The other day, I compared Abraham Maslow’s Hierarchy of Needs to the chakras in Indian philosophy, and I promised to expound a bit on the highest need/chakra, which we might call, to use Maslow’s word, self-actualization.
It’s an ugly term, born out of Esalen in the late sixties, when hyphens, Latin roots and the noun form of verbs were considered good things because they bestowed credibility in between naked massages in the Esalen hot tubs which I myself once had to endure as part of my journalistic research.
So let’s just call it something else. To self-actualize is–to use the technical Jewish-Buddhist term ;)–to be a Mensch. I consider it perhaps the highest form of success, and it thus becomes relevant in the penultimate chapter of my book. According to Maslow, only about 2% of the human population self-actualizes!
In the rest of this post, I want to flesh out what self-actualization might entail, with help from an excellent summary by Dr. C. George Boeree.
Needs you fill and forget & needs that grow as you fill them
Take another look at Maslow’s famous pyramid, which I showed you in the previous post on the subject. There is one difference between the top of the pyramid and all the lower rungs. At the bottom (breathing, eating, feeling safe etc), we feel needs only when we lack something. We cease to feel them as soon as we have what we crave. So, if I am suffocating, all I care about is air. But once I have air again and can breathe, the obsession is gone. Maslow called these cravings deficit needs.
Self-actualization is different. When we feel that we are fulfilling our potential–by being creative, for example–the need to self-actualize does not go away but grows. Fulfilling our potential makes us feel alive and satisfies us. So Maslow called these motivations being needs to distinguish them from the deficit needs.
Character sketch of a Mensch
So what kind of person reaches the highest stage and becomes a Mensch?
Maslow studied biographies. (That happens also to be my approach in my forthcoming book; among the people Maslow studied are even some that are characters in my book.) From his studies Maslow concluded (we can debate whether he was right) that the Menschen shared certain traits that are actually quite rare. In this group of self-actualizers were:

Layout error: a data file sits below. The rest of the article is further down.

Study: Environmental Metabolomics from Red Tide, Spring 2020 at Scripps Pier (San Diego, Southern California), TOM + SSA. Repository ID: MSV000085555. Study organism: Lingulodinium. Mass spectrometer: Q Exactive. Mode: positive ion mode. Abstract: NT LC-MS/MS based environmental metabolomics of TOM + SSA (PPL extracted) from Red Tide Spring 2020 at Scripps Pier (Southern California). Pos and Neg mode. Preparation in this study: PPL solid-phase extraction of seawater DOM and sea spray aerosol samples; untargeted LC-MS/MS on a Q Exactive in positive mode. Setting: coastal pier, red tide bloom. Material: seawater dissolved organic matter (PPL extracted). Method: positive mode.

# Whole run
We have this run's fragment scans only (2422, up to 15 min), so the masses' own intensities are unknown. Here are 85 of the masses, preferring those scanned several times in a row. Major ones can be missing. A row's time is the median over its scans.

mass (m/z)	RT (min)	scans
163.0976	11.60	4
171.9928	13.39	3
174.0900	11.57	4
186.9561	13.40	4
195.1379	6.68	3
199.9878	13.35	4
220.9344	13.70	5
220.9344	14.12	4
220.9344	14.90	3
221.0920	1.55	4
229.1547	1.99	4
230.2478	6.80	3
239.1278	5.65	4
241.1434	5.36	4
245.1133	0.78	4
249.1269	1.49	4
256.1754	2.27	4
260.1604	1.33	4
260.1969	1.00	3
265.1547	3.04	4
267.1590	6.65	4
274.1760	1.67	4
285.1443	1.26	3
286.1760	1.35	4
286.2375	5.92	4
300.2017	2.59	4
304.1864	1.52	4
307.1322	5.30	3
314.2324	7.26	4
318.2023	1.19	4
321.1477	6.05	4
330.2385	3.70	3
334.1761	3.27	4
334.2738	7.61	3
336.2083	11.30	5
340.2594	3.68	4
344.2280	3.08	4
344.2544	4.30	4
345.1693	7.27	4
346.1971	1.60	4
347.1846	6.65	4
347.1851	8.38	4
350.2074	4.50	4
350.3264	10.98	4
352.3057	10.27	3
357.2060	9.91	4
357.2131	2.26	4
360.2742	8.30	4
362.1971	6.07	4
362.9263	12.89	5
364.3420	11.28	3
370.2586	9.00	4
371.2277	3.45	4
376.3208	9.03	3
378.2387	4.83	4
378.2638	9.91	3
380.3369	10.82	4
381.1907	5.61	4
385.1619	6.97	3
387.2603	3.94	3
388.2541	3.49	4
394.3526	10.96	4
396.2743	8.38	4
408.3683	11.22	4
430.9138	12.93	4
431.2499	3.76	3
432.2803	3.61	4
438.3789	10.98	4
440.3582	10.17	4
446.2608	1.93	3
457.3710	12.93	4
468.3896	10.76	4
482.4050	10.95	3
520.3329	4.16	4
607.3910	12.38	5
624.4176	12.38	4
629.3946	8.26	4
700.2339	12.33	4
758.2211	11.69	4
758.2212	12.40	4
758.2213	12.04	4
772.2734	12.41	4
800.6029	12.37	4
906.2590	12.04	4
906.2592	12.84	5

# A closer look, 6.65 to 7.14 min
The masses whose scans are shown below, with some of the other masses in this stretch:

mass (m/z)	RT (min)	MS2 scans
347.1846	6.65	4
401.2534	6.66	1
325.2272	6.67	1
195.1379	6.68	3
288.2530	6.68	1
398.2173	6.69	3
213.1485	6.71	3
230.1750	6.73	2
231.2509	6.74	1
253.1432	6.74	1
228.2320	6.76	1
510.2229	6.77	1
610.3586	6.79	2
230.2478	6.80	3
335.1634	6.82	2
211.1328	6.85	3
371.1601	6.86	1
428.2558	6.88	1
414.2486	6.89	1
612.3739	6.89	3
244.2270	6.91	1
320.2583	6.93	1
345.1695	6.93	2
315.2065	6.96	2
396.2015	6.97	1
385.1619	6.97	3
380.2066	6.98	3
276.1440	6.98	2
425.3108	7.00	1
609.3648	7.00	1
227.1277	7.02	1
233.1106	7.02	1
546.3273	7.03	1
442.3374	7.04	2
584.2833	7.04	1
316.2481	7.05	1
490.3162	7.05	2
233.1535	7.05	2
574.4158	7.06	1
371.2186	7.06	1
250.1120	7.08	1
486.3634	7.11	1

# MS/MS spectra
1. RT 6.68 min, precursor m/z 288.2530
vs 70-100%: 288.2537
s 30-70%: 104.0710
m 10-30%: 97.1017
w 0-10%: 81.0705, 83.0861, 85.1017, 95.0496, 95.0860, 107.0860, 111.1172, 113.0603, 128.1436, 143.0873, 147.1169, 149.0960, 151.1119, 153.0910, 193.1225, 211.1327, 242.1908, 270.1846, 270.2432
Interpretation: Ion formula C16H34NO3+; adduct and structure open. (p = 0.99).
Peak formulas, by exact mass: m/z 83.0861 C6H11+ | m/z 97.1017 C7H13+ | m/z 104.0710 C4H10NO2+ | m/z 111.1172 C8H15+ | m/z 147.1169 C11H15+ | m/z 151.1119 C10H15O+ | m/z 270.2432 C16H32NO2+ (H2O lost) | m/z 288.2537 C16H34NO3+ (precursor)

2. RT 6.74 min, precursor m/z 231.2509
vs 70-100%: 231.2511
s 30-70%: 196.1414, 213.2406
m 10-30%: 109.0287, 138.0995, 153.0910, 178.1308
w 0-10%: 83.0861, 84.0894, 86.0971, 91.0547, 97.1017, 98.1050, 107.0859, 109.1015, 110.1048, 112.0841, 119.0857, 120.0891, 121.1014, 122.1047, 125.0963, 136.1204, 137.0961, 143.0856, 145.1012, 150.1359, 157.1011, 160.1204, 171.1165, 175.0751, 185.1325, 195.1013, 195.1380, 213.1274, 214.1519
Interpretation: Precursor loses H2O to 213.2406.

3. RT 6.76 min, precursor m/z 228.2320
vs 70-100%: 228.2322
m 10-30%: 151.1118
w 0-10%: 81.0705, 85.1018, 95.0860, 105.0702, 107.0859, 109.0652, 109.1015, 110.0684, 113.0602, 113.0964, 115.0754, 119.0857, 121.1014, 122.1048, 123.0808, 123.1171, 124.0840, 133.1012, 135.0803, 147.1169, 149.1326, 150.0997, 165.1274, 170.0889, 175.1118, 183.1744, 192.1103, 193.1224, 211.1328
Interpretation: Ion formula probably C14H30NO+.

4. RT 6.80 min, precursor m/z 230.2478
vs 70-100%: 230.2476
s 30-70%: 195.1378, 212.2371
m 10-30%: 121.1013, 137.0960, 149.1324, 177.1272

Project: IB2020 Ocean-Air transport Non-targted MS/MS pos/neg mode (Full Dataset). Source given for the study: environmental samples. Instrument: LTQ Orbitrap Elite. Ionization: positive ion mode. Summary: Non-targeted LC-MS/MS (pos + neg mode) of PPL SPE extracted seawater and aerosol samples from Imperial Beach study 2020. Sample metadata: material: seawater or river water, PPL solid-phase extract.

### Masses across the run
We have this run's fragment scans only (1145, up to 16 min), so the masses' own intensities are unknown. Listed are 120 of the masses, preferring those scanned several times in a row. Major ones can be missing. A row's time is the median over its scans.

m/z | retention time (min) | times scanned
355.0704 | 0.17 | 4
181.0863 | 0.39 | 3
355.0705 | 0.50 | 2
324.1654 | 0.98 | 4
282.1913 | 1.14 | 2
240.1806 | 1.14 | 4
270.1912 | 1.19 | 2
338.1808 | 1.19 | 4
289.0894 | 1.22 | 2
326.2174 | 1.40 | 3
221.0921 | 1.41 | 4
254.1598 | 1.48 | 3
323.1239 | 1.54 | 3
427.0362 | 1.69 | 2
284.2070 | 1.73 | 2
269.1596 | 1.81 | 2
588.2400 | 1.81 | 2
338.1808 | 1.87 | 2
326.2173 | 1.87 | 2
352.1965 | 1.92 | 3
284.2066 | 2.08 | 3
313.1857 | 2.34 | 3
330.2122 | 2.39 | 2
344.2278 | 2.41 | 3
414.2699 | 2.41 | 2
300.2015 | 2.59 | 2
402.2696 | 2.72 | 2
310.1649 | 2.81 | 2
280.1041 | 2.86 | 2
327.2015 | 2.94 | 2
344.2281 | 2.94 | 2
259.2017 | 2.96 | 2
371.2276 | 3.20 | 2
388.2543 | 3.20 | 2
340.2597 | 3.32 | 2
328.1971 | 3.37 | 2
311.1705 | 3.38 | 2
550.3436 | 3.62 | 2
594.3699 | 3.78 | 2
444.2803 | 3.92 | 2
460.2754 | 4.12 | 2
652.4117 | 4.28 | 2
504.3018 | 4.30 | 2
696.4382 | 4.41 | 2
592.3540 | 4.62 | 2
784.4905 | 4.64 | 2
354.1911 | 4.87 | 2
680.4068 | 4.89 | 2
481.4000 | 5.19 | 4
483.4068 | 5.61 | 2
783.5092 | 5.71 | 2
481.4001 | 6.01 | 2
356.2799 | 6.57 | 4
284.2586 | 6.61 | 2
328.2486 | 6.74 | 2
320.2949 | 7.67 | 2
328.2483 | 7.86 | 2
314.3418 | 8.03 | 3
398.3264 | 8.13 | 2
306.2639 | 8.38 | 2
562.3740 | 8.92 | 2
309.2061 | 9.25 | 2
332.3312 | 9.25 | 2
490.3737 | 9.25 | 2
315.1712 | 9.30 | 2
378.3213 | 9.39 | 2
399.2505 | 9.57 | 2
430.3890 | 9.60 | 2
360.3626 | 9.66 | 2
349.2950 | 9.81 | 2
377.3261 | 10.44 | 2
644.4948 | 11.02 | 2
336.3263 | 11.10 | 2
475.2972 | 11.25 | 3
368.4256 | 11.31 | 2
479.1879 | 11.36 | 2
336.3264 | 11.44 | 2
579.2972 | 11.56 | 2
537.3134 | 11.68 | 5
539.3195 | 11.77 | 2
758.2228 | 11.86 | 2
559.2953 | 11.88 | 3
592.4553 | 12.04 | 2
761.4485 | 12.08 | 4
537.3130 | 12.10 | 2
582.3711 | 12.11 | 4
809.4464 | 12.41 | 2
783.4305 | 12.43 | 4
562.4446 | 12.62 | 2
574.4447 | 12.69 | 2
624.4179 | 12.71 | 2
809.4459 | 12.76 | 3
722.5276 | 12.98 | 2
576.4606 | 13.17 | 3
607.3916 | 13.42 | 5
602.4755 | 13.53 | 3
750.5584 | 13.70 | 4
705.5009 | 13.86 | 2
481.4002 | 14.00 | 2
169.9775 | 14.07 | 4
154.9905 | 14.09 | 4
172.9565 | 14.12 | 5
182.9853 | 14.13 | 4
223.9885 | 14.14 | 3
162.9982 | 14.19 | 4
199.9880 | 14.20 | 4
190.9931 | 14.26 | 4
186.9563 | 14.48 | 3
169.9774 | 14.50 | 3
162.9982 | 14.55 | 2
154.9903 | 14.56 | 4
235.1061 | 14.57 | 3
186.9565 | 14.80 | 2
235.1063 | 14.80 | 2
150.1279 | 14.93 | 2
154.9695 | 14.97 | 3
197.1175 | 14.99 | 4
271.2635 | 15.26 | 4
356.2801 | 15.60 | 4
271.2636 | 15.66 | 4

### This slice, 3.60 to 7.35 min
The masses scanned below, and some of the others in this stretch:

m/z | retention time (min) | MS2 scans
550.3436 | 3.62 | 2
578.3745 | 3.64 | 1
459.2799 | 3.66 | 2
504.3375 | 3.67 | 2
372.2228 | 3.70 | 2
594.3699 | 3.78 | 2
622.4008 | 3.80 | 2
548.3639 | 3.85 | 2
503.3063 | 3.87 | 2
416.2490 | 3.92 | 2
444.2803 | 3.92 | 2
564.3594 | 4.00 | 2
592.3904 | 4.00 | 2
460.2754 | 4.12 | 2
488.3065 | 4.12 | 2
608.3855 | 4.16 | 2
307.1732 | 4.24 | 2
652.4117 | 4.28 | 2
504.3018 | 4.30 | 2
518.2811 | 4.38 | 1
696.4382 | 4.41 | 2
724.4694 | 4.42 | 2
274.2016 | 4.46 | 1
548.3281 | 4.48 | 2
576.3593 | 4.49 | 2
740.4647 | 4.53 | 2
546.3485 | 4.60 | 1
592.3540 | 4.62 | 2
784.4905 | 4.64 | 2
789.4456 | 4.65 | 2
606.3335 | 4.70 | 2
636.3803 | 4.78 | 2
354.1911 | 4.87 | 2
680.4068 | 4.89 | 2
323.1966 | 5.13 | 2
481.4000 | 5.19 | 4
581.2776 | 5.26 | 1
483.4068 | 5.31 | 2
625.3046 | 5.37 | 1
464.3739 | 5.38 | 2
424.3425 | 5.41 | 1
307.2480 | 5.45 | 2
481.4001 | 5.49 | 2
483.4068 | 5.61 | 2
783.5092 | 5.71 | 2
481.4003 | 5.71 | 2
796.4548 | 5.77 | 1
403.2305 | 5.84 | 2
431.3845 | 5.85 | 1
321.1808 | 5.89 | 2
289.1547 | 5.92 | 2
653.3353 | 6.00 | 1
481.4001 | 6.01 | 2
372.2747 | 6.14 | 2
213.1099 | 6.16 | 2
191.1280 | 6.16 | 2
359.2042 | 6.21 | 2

- Abraham Lincoln,
- Thomas Jefferson,
- Albert Einstein, (in my book)
- Eleanor Roosevelt, (in my book)
- Jane Adams,
- William James,
- Albert Schweitzer,
- Benedict Spinoza,
- Alduous Huxley, and
- 12 unnamed people.
The traits they shared, according to Maslow, were the following. They:
- were able to discriminate between what is fake and what is genuine,
- were able to treat life’s challenges as problems demanding solutions rather than personal affronts to be angry or depressed about,
- felt that the ends don’t necessarily justify the means, that the means could be ends themselves (this is the opposite of strategic thinking),
- enjoyed solitude,
- had deep and intimate bonds with a few people rather than shallow relationships with many people,
- felt “autonomous” from society (I think this means that they were non-conformist),
- had an unhostile sense of humor–preferring to joke at their own expense, or at the human condition, and never directing their humor at others (which comes close to my definition of irony),
- accepted themselves and others, enjoying harmless flaws as personal quirks,
- were spontaneous and simple,
- respected other people and treasured ethnic and individual diversity,
- were ethical and spiritual but not usually “religious”,
- were able to feel wonderment,
- were original, inventive and creative, and
- tended to have “peak experiences“, which we might call episodes of rapture or ecstasy–mystical feelings of merging into an infinitely large and eternal whole.
Normally I don’t like lists (as opposed to one single and large insight), but in this case a sort of composite personality emerges, which becomes stronger when Maslow adds to these positive qualities a few flaws that he found common among self-actualizers. They:
- often suffered from anxiety,
- were often absent-minded,
- were occasionally ruthless and cold.
In short, they were, as Walt Whitman might say, “large”: they contradicted themselves and were fine with that.
Frankly, Maslow is a lot of work, and I have been pondering whether it has been worth it. I can’t decide whether the character sketch, and even his hierarcy of needs, is too obvious and thus banal, or whether it is helpful. For now I lean toward the latter.
Since I began this meditation by comparing his thoughts to ancient Indian philosophy, let me also conclude that way. It does strike me that self-actualization is strikingly similar to some visions of what “enlightenment” might be like.
First, I happen to believe that the yoga taught by Patanjali and his contemporary, the Buddha, leads to fleeting instances of samadhi (enlightenment, ecstasy), rather as it overcame St Teresa, instead of lasting bliss. “Peak experiences,” in other words.
Second, the “method” is similar: The simplicity, love of solitude, humor (think of Zen monks), non-conformism, withdrawal and even the occasional coldness of the self-actualizers resembles that of the Eastern yogis and Zen masters. They are really Einsteins in the Lotus position.
In short, I think that Maslow’s contribution is to humanize “enlightenment” for us Westerners.
PS: After reading these two posts on Abe Maslow, do you think he belongs into my pantheon of the world’s greatest thinkers?